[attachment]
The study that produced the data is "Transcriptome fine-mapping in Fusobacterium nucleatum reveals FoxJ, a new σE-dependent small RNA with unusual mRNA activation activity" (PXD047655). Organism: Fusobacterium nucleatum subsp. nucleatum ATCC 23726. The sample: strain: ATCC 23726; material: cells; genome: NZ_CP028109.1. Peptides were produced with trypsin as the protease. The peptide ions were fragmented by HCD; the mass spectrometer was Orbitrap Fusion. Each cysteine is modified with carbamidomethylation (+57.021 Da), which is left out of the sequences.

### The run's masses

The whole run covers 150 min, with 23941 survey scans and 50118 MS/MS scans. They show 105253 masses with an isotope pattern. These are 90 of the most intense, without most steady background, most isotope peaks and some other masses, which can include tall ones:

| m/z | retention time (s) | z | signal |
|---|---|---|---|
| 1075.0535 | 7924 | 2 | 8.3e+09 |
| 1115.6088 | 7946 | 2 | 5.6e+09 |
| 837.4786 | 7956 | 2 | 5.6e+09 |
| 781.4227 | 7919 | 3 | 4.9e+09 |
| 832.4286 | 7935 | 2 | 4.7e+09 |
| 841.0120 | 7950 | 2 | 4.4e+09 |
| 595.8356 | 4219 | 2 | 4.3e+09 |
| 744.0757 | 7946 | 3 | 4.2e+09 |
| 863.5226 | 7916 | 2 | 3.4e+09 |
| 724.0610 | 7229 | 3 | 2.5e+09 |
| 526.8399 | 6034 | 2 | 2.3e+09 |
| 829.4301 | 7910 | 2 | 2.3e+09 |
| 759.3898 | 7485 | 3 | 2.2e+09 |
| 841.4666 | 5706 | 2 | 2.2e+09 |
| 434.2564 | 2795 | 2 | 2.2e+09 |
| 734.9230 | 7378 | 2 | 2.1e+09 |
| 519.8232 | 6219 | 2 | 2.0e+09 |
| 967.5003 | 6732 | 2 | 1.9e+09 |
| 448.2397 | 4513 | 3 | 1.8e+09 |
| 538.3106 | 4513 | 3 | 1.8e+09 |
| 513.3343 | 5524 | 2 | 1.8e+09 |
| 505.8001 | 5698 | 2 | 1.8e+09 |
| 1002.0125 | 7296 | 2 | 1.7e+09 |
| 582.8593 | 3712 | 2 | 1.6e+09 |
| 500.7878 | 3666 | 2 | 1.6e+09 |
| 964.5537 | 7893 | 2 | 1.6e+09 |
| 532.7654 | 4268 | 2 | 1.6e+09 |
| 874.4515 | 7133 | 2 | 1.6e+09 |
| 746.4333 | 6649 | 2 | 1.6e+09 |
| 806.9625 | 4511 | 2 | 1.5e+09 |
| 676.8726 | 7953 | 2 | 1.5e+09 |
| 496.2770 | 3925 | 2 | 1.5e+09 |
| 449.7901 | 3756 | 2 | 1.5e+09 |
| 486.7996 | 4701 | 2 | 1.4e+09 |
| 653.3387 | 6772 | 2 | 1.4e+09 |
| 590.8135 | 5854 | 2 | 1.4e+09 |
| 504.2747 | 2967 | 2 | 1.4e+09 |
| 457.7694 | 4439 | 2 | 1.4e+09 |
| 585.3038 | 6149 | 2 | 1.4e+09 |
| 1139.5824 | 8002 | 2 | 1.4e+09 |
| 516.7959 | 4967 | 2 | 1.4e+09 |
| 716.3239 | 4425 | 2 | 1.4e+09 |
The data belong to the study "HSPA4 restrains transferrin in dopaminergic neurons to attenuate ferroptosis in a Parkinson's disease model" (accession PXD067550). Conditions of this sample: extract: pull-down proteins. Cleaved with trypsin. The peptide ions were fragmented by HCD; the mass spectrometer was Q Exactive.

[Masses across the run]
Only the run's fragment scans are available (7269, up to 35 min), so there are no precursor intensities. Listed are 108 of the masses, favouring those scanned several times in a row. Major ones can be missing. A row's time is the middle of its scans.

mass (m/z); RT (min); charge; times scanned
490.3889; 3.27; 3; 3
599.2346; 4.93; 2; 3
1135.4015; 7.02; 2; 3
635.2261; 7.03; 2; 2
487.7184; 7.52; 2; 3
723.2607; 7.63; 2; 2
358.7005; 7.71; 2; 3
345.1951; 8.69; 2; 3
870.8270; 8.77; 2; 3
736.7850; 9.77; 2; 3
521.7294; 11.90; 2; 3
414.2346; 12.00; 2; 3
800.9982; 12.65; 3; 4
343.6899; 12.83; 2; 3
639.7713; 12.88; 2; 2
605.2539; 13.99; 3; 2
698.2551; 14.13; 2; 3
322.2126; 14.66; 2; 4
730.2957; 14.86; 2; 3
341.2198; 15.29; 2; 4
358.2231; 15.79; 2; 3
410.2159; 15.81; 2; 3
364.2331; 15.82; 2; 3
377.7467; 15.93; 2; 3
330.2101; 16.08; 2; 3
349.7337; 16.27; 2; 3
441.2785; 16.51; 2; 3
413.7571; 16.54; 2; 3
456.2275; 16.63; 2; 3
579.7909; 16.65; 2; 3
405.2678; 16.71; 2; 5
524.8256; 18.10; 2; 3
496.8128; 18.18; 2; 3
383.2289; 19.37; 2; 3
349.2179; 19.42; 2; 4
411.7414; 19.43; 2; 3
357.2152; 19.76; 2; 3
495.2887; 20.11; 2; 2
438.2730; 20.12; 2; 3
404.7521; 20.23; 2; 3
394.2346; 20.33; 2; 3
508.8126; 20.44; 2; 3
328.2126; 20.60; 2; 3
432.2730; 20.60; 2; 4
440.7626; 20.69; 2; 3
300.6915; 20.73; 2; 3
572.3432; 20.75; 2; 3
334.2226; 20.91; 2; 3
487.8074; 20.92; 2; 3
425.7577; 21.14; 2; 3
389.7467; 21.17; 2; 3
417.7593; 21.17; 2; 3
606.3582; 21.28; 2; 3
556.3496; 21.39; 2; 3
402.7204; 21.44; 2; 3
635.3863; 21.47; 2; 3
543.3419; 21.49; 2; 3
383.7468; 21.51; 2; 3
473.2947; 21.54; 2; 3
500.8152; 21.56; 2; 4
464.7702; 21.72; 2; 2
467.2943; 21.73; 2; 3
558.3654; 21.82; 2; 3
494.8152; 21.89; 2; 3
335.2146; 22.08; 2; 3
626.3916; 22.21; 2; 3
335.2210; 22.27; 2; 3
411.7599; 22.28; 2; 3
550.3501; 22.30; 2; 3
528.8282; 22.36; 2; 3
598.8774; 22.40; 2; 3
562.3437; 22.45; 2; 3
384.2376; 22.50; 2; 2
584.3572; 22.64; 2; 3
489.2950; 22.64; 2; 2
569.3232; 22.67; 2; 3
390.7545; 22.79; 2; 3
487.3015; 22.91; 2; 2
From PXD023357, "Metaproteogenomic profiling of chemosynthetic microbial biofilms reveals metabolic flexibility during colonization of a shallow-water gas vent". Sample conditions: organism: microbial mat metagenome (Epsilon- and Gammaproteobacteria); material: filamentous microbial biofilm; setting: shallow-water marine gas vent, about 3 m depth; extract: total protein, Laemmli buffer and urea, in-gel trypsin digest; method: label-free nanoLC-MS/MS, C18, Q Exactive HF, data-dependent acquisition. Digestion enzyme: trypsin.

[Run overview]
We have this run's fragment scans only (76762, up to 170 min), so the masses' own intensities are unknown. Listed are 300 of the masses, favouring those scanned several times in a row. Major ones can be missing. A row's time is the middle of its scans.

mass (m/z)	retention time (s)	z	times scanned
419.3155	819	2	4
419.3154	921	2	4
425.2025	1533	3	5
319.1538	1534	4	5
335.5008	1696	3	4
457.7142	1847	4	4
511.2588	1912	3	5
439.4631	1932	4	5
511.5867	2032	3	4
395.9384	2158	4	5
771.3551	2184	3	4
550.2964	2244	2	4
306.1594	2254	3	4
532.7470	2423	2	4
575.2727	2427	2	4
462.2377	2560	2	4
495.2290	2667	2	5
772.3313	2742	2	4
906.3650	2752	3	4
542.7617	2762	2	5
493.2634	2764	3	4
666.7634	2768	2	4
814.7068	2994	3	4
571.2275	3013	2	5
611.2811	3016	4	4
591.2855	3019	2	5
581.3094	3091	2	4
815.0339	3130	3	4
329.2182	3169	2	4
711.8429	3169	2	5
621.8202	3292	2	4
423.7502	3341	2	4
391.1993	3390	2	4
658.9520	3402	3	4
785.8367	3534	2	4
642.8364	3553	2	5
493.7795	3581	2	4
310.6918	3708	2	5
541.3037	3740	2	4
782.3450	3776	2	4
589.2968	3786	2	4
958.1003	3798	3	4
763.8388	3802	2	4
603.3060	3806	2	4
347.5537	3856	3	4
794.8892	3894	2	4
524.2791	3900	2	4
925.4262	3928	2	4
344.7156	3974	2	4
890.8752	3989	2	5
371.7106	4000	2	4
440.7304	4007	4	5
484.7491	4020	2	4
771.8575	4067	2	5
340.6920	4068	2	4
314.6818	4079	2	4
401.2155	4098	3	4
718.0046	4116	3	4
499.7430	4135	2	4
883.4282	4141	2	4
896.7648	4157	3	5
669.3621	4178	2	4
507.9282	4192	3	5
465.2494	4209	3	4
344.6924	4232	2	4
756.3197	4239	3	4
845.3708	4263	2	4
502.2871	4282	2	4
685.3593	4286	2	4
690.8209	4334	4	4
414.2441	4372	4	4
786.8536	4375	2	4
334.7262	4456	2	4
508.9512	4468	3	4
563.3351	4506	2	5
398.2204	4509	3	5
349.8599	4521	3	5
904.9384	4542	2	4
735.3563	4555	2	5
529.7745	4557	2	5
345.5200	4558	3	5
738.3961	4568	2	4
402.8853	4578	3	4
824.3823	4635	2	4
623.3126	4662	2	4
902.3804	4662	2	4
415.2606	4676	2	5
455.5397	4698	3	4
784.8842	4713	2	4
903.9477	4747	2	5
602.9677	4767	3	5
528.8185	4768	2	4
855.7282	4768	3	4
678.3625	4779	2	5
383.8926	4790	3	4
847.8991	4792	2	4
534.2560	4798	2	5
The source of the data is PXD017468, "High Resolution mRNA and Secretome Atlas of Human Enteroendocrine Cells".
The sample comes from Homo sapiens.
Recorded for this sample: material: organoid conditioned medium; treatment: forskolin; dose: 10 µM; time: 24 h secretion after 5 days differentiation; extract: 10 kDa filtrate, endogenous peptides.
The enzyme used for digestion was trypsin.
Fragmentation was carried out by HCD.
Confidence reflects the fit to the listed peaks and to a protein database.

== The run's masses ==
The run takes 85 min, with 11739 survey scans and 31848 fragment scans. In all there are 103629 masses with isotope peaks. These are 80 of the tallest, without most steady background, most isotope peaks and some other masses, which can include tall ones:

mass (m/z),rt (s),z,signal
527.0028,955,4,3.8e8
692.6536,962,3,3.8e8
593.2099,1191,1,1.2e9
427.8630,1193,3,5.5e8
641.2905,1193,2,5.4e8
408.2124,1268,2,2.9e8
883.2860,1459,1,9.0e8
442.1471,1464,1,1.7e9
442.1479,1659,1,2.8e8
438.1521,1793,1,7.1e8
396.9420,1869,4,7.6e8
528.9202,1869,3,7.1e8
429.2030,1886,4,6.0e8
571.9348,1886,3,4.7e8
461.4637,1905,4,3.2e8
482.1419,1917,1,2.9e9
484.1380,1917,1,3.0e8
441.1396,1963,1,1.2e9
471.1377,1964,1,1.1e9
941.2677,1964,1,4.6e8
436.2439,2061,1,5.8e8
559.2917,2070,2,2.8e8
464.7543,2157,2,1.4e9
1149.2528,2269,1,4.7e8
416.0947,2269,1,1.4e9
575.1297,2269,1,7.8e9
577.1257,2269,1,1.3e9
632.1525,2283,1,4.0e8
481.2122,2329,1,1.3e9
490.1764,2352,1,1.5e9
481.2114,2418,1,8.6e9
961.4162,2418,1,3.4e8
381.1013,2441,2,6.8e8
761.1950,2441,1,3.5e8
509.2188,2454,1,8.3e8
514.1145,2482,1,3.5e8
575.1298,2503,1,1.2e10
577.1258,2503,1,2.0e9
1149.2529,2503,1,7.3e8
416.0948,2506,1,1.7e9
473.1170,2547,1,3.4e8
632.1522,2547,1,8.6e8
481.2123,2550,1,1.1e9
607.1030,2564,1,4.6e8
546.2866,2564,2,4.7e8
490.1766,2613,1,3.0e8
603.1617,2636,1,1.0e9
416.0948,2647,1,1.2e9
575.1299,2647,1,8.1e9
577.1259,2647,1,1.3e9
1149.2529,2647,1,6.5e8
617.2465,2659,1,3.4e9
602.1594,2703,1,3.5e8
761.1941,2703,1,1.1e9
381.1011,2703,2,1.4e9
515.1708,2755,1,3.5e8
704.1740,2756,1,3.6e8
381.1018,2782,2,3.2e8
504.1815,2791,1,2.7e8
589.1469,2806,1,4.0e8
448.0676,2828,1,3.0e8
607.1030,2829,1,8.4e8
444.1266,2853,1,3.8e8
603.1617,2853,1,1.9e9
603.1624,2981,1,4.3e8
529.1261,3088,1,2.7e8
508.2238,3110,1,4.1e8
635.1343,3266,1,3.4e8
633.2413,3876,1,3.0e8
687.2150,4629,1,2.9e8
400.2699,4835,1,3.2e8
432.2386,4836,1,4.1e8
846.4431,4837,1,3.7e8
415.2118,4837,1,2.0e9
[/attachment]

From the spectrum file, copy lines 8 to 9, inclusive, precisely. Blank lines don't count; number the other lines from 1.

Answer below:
| 837.4786 | 7956 | 2 | 5.6e+09 |
| 781.4227 | 7919 | 3 | 4.9e+09 |